Everybody has a fat ass: for some it’s a physical aspect of their body composition, for others it’s the emotional baggage they carry in their minds and in their hearts. Then there are those who have a bit of both – the issues of weight and the stigma attached to it are at the core of Fat Asses The Musical, currently playing at the Theater For the New City, located in the East Village, for a limited run from now through May 31st, music and lyrics by Peter Zachari and Damon Maida, book by Peter Zachari.
[Brief Disclaimer: Once again, for the sake of full disclosure, I must state that Peter is a good friend of mine, having first met him two years ago when I saw Parker and Dizzy’s Fabulous Journey to the End of the Rainbow at the New York International Fringe Festival, of which he had not only written, but had also directed and starred. I am also good friends with cast member (and choreographer) Joey Mirabile, who was also in Parker and Dizzy, so my thoughts and musings may not be as objective as in previous blogs, and this is the first time I’m writing a blog for a professional production created by friends I know (though I do hope this will not be the last time, as I do have other friends who are aspiring playwrights.]
This musical revolves around Margaux, Candy, Lacey and Dustine, four overweight women ridiculed and rejected by those around them, who just want to be acknowledged and appreciated for who they are regardless of their size. They decide to make their voices heard by focusing their sights on [fictional] fashion magazine Gaunt and holding its editor Meredith, and her assistant Foster hostage to spread their message. Secrets and plot twists abound and are revealed before all loose ends are resolved, and each finds their own inner peace for themselves. The production was fantastic, with sparse yet effective set design, and inventive choreography. The score was catchy with just the right mix of innuendo (and some profanity) and pop culture references, full of big, brassy showstoppers such as “Check Here”, as well as tender, heartfelt ballads such as “Loving You Is a Dying Art”.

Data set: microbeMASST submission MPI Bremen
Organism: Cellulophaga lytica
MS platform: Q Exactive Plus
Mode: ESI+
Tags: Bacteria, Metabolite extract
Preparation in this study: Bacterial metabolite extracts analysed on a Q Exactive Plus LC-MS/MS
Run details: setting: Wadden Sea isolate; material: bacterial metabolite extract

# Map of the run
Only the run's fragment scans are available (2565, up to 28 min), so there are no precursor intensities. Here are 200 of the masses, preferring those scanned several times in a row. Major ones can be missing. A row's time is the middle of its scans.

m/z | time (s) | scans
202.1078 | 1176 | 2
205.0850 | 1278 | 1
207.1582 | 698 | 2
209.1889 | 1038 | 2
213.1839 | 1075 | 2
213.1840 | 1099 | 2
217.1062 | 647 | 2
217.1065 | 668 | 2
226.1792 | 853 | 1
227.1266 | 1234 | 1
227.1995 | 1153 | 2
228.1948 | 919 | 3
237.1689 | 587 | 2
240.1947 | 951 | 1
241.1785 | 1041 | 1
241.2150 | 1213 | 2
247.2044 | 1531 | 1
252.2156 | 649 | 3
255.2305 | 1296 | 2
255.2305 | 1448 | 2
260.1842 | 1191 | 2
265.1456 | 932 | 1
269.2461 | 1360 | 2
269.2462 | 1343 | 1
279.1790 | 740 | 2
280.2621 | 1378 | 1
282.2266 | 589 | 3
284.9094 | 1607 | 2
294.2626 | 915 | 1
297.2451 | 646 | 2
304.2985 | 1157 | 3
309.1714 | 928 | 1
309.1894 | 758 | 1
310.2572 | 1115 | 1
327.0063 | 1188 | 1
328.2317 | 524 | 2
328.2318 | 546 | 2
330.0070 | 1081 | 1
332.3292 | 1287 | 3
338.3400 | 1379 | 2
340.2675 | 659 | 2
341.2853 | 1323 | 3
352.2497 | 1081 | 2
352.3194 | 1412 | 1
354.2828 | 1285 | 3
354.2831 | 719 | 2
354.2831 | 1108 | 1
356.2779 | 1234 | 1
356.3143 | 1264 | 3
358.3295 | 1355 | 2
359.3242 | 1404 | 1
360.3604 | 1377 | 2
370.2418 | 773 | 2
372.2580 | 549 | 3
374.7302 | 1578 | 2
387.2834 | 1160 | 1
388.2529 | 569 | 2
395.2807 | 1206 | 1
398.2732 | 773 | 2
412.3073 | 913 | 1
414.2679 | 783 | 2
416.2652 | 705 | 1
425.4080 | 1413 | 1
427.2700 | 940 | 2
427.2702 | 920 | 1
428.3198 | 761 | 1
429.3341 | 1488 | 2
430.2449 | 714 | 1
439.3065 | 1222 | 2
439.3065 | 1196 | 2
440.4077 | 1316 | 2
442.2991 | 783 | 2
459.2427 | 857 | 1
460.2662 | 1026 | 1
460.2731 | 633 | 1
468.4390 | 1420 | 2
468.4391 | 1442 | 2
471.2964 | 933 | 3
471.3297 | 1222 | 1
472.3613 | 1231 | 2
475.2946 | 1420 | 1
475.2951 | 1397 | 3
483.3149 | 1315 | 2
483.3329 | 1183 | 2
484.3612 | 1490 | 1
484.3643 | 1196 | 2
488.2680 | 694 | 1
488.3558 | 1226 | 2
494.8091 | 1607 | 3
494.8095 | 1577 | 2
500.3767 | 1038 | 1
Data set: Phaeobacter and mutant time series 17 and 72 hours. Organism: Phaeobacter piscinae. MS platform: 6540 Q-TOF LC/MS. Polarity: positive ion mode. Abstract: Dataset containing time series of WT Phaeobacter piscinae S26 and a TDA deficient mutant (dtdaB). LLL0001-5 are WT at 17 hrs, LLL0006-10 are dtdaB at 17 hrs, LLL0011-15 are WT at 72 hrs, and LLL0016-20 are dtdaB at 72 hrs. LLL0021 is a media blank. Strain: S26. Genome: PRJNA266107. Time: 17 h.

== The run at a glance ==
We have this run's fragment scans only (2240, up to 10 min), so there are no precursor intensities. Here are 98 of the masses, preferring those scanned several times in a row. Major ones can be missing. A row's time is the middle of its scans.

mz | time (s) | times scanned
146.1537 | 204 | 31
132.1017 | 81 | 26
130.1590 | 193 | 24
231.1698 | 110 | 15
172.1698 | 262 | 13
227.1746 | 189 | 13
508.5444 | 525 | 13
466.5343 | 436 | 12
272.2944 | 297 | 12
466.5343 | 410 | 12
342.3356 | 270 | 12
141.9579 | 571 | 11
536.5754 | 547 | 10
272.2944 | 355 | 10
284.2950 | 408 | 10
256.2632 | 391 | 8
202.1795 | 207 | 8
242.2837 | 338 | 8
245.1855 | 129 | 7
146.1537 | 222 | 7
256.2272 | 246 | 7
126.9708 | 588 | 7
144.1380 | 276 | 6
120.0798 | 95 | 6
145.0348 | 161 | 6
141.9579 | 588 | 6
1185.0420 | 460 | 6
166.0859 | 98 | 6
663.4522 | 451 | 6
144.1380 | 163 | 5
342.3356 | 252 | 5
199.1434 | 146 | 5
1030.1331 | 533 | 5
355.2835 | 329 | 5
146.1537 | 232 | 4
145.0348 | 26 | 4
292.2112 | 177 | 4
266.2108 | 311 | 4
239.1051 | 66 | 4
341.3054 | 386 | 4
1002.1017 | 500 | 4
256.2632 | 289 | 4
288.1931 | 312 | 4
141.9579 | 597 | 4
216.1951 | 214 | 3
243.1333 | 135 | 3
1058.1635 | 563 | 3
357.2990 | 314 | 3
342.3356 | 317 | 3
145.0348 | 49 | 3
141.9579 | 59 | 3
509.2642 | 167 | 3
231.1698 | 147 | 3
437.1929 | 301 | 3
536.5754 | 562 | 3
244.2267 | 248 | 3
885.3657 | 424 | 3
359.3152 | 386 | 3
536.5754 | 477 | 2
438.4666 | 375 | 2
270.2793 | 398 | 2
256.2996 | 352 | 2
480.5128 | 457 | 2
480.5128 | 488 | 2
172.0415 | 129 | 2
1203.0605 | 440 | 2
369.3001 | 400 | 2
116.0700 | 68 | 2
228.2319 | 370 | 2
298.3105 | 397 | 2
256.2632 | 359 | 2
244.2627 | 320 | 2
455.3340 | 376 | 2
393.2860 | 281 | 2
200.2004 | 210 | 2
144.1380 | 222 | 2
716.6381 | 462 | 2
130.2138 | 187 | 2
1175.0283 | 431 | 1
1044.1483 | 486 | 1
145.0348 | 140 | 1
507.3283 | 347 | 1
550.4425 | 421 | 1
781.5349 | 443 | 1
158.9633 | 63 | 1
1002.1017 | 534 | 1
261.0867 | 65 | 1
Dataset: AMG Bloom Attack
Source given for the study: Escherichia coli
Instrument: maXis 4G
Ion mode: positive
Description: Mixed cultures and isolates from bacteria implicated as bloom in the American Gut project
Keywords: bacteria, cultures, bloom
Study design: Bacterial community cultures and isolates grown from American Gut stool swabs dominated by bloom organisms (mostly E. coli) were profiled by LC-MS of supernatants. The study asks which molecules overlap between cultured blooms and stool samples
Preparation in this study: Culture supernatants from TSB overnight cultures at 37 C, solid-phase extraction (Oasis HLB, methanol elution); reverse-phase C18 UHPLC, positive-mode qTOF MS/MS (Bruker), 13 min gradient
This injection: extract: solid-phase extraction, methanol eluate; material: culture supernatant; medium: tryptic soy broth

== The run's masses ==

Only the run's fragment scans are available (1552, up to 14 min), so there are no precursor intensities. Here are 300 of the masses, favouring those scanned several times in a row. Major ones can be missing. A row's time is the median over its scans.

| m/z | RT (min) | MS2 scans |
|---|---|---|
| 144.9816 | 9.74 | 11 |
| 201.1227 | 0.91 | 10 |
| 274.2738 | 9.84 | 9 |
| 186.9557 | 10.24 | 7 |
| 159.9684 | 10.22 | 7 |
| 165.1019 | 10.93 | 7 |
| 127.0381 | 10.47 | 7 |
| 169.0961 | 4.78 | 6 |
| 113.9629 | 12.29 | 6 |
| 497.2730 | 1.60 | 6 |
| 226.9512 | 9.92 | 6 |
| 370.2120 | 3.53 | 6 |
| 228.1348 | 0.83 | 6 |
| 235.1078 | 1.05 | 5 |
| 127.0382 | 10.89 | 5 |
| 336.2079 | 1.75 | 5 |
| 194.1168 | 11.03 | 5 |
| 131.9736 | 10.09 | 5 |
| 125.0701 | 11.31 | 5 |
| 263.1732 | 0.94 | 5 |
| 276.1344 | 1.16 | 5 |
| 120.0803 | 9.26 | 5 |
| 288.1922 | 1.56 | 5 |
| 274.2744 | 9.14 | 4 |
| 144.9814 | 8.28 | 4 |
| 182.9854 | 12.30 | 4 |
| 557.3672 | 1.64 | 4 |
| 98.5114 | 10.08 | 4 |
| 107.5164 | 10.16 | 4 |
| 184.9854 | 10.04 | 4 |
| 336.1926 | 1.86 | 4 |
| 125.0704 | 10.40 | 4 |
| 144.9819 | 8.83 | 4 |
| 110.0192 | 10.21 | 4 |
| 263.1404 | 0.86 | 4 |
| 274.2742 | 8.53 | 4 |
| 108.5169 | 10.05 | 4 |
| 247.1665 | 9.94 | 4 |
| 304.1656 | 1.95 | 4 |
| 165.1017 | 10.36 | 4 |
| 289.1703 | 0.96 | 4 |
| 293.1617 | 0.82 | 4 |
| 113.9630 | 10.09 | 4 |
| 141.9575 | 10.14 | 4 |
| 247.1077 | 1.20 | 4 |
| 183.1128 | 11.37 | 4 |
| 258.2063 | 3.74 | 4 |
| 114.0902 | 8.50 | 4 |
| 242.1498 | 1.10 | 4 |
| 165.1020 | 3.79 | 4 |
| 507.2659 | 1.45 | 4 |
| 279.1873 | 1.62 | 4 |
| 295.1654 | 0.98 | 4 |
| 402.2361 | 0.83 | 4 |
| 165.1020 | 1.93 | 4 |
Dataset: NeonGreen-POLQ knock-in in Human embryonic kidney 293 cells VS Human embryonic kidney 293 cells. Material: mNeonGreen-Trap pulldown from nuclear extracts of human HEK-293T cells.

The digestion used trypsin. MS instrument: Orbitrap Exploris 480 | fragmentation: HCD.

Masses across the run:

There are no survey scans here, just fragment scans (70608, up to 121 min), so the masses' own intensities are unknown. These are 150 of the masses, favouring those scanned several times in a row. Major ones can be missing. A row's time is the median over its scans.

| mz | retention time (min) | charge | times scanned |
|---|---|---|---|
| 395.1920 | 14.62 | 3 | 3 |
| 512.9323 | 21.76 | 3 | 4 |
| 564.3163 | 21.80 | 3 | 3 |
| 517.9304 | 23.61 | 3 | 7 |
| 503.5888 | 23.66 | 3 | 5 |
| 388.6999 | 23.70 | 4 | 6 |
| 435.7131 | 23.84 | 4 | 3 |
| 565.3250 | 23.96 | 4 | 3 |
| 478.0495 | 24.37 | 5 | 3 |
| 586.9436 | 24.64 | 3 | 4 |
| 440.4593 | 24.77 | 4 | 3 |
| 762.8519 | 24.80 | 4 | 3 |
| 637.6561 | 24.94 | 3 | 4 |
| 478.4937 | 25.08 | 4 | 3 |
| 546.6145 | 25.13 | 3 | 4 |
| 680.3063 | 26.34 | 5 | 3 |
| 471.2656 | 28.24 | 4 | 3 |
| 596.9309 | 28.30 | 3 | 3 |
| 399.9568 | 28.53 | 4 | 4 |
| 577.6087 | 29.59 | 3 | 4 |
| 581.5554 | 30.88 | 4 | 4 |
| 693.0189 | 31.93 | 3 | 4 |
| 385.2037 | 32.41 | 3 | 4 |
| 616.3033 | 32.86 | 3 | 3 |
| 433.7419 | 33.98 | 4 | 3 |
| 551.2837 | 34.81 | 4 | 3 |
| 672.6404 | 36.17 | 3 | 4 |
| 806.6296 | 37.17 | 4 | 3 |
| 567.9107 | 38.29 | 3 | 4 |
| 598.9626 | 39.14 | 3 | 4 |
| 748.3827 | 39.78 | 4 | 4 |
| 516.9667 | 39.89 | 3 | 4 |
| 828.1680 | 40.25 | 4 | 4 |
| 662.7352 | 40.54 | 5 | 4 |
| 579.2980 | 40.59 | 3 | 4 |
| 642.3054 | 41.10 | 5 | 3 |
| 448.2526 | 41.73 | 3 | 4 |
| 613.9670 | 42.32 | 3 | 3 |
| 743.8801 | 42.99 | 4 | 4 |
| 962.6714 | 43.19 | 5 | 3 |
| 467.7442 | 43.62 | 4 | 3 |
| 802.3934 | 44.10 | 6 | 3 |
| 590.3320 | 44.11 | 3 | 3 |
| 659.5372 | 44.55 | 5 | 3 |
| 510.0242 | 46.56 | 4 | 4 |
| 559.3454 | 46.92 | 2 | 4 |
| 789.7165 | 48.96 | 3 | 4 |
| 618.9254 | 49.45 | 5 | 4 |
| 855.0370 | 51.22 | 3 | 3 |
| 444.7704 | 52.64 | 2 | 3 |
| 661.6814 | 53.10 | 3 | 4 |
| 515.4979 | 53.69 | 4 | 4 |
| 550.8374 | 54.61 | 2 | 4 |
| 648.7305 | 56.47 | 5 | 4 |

The cast was astounding, bring the right amount and balance of sassiness and emotion to their roles. Central to the ensemble were the quartet of “Fat Asses”: Heather Lee Anderson as naive and non-confrontational Candy, Jane Aquilina as combative, no-nonsense Dustine, Kelly Teal Goyette as world-weary and put upon Margaux, and Itanza Wooden as sassy, brassy Lacey. Rounding out the cast is Caitlin McGinty as Meredith, Joey Mirabile as Foster, and Elise Castle as various other roles, all of whom brought such energy and heart in their performances.
I thoroughly enjoyed this show for its originality, a somewhat dying art in theater these days, as most musicals that end up on Broadway and off-Broadway are adaptations of other source material or jukebox musicals and having at its center full-bodied women who are complex characters who are not there to be the butt (pun fully intended) of any jokes. Thoughtful and entertaining, Fat Asses the Musical has the potential to have a life after this off-off Broadway run, especially with such a fantastic score and message of letting go of one’s baggage, whether it be physical or emotional.
For more information on Fat Asses the Musical, please visit their website: http://www.fatassesthemusical.com/